It goes without saying that most home buyers rely on a mortgage loan to complete their property purchase. Unless you’re paying all cash, you’re limited by two things: Your income, and your credit score. You may not have much control over how much money you make, but you do have control over your credit score…IF you take the right steps.
Aside from how much money you make (and how much you spend), mortgage lenders use your FICO (Fair Isaac & Company) score to determine your credit worthiness. The higher the score, the more “worthy” you are deemed. Higher credit scores can open up more options for you such as a lower interest rate or better loan terms. Typically, a FICO score of 700 or more is considered a good thing. Anything below alerts lenders to a potential credit risk.
That’s not to say you can’t get a loan if you have a lower credit score, but again, your options may be limited to a higher interest rate or terms not quite as favorable. So what can you do to improve your credit score? Here are the top things you can do to start.
1. Obtain copies of your credit report.
There are three main agencies that lenders use when verifying your credit. They are TransUnion, Equifax, and Experian. You are allowed to obtain one free credit report per year from each of these agencies. Upon receipt, go through each report to make sure that all of your credit information is accurate. Look for any discrepancies in delinquency reporting, and make sure that ALL of the credit accounts reported are actually yours. In rare cases, reports can incorrectly attribute someone else’s credit account to your report.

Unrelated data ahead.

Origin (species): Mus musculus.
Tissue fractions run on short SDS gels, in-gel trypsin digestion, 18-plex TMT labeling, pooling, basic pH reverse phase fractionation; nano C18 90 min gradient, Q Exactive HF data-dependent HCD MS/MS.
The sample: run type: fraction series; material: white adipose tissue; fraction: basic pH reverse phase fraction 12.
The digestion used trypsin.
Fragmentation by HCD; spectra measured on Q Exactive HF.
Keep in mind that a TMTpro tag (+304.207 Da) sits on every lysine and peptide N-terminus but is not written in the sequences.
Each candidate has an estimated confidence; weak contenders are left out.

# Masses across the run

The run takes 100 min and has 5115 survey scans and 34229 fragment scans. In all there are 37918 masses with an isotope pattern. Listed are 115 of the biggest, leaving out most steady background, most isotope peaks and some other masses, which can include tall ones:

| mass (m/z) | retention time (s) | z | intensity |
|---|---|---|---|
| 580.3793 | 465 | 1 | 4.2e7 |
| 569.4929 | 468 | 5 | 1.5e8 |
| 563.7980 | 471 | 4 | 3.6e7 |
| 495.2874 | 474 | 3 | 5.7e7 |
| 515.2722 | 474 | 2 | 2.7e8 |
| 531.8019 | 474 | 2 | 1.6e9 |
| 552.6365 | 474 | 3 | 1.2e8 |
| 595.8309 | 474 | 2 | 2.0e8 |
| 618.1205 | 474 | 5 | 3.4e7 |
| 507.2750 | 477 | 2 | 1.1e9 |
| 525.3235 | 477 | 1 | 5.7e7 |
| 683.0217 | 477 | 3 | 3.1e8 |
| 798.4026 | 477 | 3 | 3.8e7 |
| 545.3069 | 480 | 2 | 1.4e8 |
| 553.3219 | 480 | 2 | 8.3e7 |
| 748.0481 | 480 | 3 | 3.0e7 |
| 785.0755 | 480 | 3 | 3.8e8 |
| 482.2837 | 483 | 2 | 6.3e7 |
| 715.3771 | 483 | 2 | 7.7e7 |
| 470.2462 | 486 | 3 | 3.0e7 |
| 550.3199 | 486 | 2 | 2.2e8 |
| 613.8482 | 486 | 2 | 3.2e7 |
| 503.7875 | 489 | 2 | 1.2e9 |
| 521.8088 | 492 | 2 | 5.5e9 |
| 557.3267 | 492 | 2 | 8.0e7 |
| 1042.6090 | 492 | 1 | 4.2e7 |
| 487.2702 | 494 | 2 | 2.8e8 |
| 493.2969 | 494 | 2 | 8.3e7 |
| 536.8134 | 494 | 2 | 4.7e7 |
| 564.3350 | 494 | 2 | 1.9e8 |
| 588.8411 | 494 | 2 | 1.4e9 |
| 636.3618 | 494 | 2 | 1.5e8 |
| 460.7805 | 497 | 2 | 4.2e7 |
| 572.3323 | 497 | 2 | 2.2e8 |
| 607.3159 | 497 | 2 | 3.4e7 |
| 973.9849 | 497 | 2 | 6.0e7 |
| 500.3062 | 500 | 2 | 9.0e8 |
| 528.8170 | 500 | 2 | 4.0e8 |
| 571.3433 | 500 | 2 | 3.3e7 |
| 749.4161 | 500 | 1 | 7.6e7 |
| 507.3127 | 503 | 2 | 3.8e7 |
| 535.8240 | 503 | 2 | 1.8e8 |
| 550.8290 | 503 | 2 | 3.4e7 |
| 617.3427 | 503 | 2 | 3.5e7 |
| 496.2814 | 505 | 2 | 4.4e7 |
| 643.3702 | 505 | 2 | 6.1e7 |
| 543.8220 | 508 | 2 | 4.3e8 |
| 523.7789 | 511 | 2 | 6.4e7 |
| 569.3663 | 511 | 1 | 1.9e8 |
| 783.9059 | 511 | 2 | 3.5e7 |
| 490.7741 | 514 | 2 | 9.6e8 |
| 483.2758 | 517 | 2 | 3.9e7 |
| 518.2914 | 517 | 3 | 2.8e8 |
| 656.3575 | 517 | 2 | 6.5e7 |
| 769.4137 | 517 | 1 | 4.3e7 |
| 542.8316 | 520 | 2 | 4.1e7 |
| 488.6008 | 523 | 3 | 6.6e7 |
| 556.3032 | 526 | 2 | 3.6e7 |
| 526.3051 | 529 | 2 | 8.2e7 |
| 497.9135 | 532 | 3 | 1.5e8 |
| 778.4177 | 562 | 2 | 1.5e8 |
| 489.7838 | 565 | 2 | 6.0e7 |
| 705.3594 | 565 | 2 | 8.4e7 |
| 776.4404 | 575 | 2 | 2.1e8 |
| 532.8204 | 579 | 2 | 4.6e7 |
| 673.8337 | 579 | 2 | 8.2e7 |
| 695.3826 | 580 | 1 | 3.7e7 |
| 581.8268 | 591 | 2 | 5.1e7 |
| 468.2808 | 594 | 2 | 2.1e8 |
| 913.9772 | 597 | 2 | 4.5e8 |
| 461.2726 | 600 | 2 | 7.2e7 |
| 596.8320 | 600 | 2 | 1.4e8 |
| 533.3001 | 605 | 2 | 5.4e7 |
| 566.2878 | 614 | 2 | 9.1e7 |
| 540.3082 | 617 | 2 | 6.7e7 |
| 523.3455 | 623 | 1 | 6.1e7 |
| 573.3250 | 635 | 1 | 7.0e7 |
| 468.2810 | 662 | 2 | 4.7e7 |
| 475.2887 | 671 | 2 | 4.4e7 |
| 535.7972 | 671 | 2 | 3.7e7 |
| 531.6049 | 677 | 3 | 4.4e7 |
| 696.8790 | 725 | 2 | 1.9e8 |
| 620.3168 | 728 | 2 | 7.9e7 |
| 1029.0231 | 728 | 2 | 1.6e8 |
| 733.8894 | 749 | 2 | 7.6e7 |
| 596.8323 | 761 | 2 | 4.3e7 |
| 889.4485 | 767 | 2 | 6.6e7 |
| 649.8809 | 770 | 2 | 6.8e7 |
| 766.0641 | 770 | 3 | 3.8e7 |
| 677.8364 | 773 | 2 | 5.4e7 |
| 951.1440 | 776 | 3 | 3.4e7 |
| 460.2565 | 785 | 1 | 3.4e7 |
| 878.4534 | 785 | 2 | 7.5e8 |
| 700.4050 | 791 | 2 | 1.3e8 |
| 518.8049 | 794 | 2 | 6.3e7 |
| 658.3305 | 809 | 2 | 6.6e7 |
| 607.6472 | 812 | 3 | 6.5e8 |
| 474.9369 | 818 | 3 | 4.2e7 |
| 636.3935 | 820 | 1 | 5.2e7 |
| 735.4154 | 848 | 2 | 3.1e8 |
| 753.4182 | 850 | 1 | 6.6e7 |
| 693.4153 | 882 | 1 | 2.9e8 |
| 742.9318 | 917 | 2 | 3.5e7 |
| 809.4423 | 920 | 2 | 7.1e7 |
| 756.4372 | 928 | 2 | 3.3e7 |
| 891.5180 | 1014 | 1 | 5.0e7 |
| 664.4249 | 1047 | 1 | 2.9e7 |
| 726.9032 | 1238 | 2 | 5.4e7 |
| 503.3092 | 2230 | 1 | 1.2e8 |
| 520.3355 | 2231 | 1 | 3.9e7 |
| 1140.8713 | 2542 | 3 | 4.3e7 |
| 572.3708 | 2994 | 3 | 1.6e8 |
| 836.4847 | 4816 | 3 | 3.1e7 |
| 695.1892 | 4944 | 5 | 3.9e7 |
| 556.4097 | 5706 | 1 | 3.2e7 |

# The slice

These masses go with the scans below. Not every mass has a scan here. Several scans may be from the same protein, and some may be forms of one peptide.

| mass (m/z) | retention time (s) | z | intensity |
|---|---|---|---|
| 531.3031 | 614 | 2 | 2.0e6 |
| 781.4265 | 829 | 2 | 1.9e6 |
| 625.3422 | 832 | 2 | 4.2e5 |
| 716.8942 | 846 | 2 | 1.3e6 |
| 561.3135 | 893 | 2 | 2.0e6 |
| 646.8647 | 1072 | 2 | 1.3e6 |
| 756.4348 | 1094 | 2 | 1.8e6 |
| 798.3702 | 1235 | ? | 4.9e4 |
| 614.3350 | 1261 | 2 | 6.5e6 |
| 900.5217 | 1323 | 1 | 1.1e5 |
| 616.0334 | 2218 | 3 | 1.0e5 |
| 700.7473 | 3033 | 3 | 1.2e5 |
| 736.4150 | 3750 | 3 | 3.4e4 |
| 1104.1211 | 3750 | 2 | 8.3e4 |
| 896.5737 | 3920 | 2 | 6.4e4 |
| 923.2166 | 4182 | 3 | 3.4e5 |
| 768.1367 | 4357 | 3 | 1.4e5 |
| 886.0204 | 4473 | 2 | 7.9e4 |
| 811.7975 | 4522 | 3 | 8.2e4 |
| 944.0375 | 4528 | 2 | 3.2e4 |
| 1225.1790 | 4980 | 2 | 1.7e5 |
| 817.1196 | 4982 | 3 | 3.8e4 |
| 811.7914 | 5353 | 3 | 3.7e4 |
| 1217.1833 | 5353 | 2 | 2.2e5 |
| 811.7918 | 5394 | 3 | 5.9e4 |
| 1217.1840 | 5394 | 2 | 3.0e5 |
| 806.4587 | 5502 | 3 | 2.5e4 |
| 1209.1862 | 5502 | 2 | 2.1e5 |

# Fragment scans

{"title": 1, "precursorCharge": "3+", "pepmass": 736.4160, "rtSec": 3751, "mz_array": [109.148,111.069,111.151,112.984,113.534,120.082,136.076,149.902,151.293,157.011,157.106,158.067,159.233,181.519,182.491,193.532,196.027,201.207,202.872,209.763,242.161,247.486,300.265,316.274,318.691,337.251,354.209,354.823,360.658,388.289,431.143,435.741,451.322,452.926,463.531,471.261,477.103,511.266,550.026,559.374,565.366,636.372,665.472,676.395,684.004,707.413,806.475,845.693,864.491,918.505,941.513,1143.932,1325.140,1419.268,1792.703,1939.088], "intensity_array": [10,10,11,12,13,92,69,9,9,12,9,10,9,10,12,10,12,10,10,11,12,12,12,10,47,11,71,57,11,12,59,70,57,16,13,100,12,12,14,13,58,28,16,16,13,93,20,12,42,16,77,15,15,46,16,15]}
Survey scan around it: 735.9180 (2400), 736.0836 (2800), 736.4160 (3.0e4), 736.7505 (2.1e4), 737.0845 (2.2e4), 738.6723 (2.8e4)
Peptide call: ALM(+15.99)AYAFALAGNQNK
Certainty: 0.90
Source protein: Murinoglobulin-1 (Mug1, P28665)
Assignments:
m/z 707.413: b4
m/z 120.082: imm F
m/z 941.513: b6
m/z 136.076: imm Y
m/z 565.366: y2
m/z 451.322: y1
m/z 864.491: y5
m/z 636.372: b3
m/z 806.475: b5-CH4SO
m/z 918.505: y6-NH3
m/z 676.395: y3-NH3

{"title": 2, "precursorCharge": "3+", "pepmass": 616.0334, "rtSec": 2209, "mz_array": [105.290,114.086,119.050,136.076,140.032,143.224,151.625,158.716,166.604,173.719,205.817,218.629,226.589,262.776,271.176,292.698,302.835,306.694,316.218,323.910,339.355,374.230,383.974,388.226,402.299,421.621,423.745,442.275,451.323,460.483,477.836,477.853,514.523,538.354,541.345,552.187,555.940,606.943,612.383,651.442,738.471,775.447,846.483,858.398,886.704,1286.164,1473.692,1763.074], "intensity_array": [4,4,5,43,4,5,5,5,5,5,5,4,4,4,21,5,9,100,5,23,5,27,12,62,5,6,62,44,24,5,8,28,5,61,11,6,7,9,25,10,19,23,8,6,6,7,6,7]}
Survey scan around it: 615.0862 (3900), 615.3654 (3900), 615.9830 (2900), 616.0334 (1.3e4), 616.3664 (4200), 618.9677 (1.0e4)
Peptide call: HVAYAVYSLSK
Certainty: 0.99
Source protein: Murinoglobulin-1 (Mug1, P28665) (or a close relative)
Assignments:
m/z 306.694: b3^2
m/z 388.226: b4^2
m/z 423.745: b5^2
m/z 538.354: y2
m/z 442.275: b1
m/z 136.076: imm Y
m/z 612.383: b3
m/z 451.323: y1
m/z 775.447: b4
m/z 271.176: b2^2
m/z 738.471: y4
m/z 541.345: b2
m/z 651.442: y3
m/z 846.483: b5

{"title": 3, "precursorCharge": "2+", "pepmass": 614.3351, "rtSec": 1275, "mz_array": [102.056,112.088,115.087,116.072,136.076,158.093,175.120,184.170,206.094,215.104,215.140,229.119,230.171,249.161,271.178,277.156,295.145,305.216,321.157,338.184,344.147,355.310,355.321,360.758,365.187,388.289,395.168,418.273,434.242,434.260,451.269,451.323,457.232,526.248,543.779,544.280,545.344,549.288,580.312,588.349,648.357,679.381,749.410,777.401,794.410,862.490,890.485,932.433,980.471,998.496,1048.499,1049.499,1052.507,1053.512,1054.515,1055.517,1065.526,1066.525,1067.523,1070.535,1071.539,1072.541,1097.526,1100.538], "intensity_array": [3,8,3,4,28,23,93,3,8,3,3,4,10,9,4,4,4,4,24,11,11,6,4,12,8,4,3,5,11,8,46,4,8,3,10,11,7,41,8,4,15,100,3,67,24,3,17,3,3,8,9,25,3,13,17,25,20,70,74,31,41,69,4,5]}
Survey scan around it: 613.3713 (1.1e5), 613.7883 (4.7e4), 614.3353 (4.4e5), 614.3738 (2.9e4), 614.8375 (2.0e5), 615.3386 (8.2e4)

2. Dispute discrepancies that do not belong to you.
If you see discrepancies, outstanding balances on paid off accounts, or derogatory account information on any of your credit reports, you can dispute them with each agency. They will then contact the corresponding credit company and, if the discrepancy is invalid, remove it from your report.
3. Pay your monthly obligations on time.
This should be a given, but we’re always surprised at how many people don’t think this is such a big deal. Late and delinquent payments will show up on your credit report, and affect your overall FICO score.
4. Pay down your debt.
High debt ratios can affect your credit score as well. If you’re determined to buy a home, put together a plan to include a faster track to paying down some of your higher credit balances.
5.Limit your credit purchases.
This is especially important before you apply for a mortgage, and even more important during the escrow process while your loan is receiving final approval. Making large purchases such as appliances and automobiles will affect your credit score, and it is one of the biggest reasons why buyers ultimately are turned down for a home loan, forcing them to cancel their home purchase.
Is it time to buy a home? Team Avalos is your real estate source for your move to the Santa Clarita or San Fernando Valley. Contact Carlos or Rose today for a no obligation discussion about your real estate goals.
Team Avalos Real Estate
Keller Williams VIP Properties
25124 Springfield Court, Suite 100
Valencia, CA 91355
Office: (661) 290-3743
Carlos direct: (818) 399-4093
Rose direct: (818) 590-2077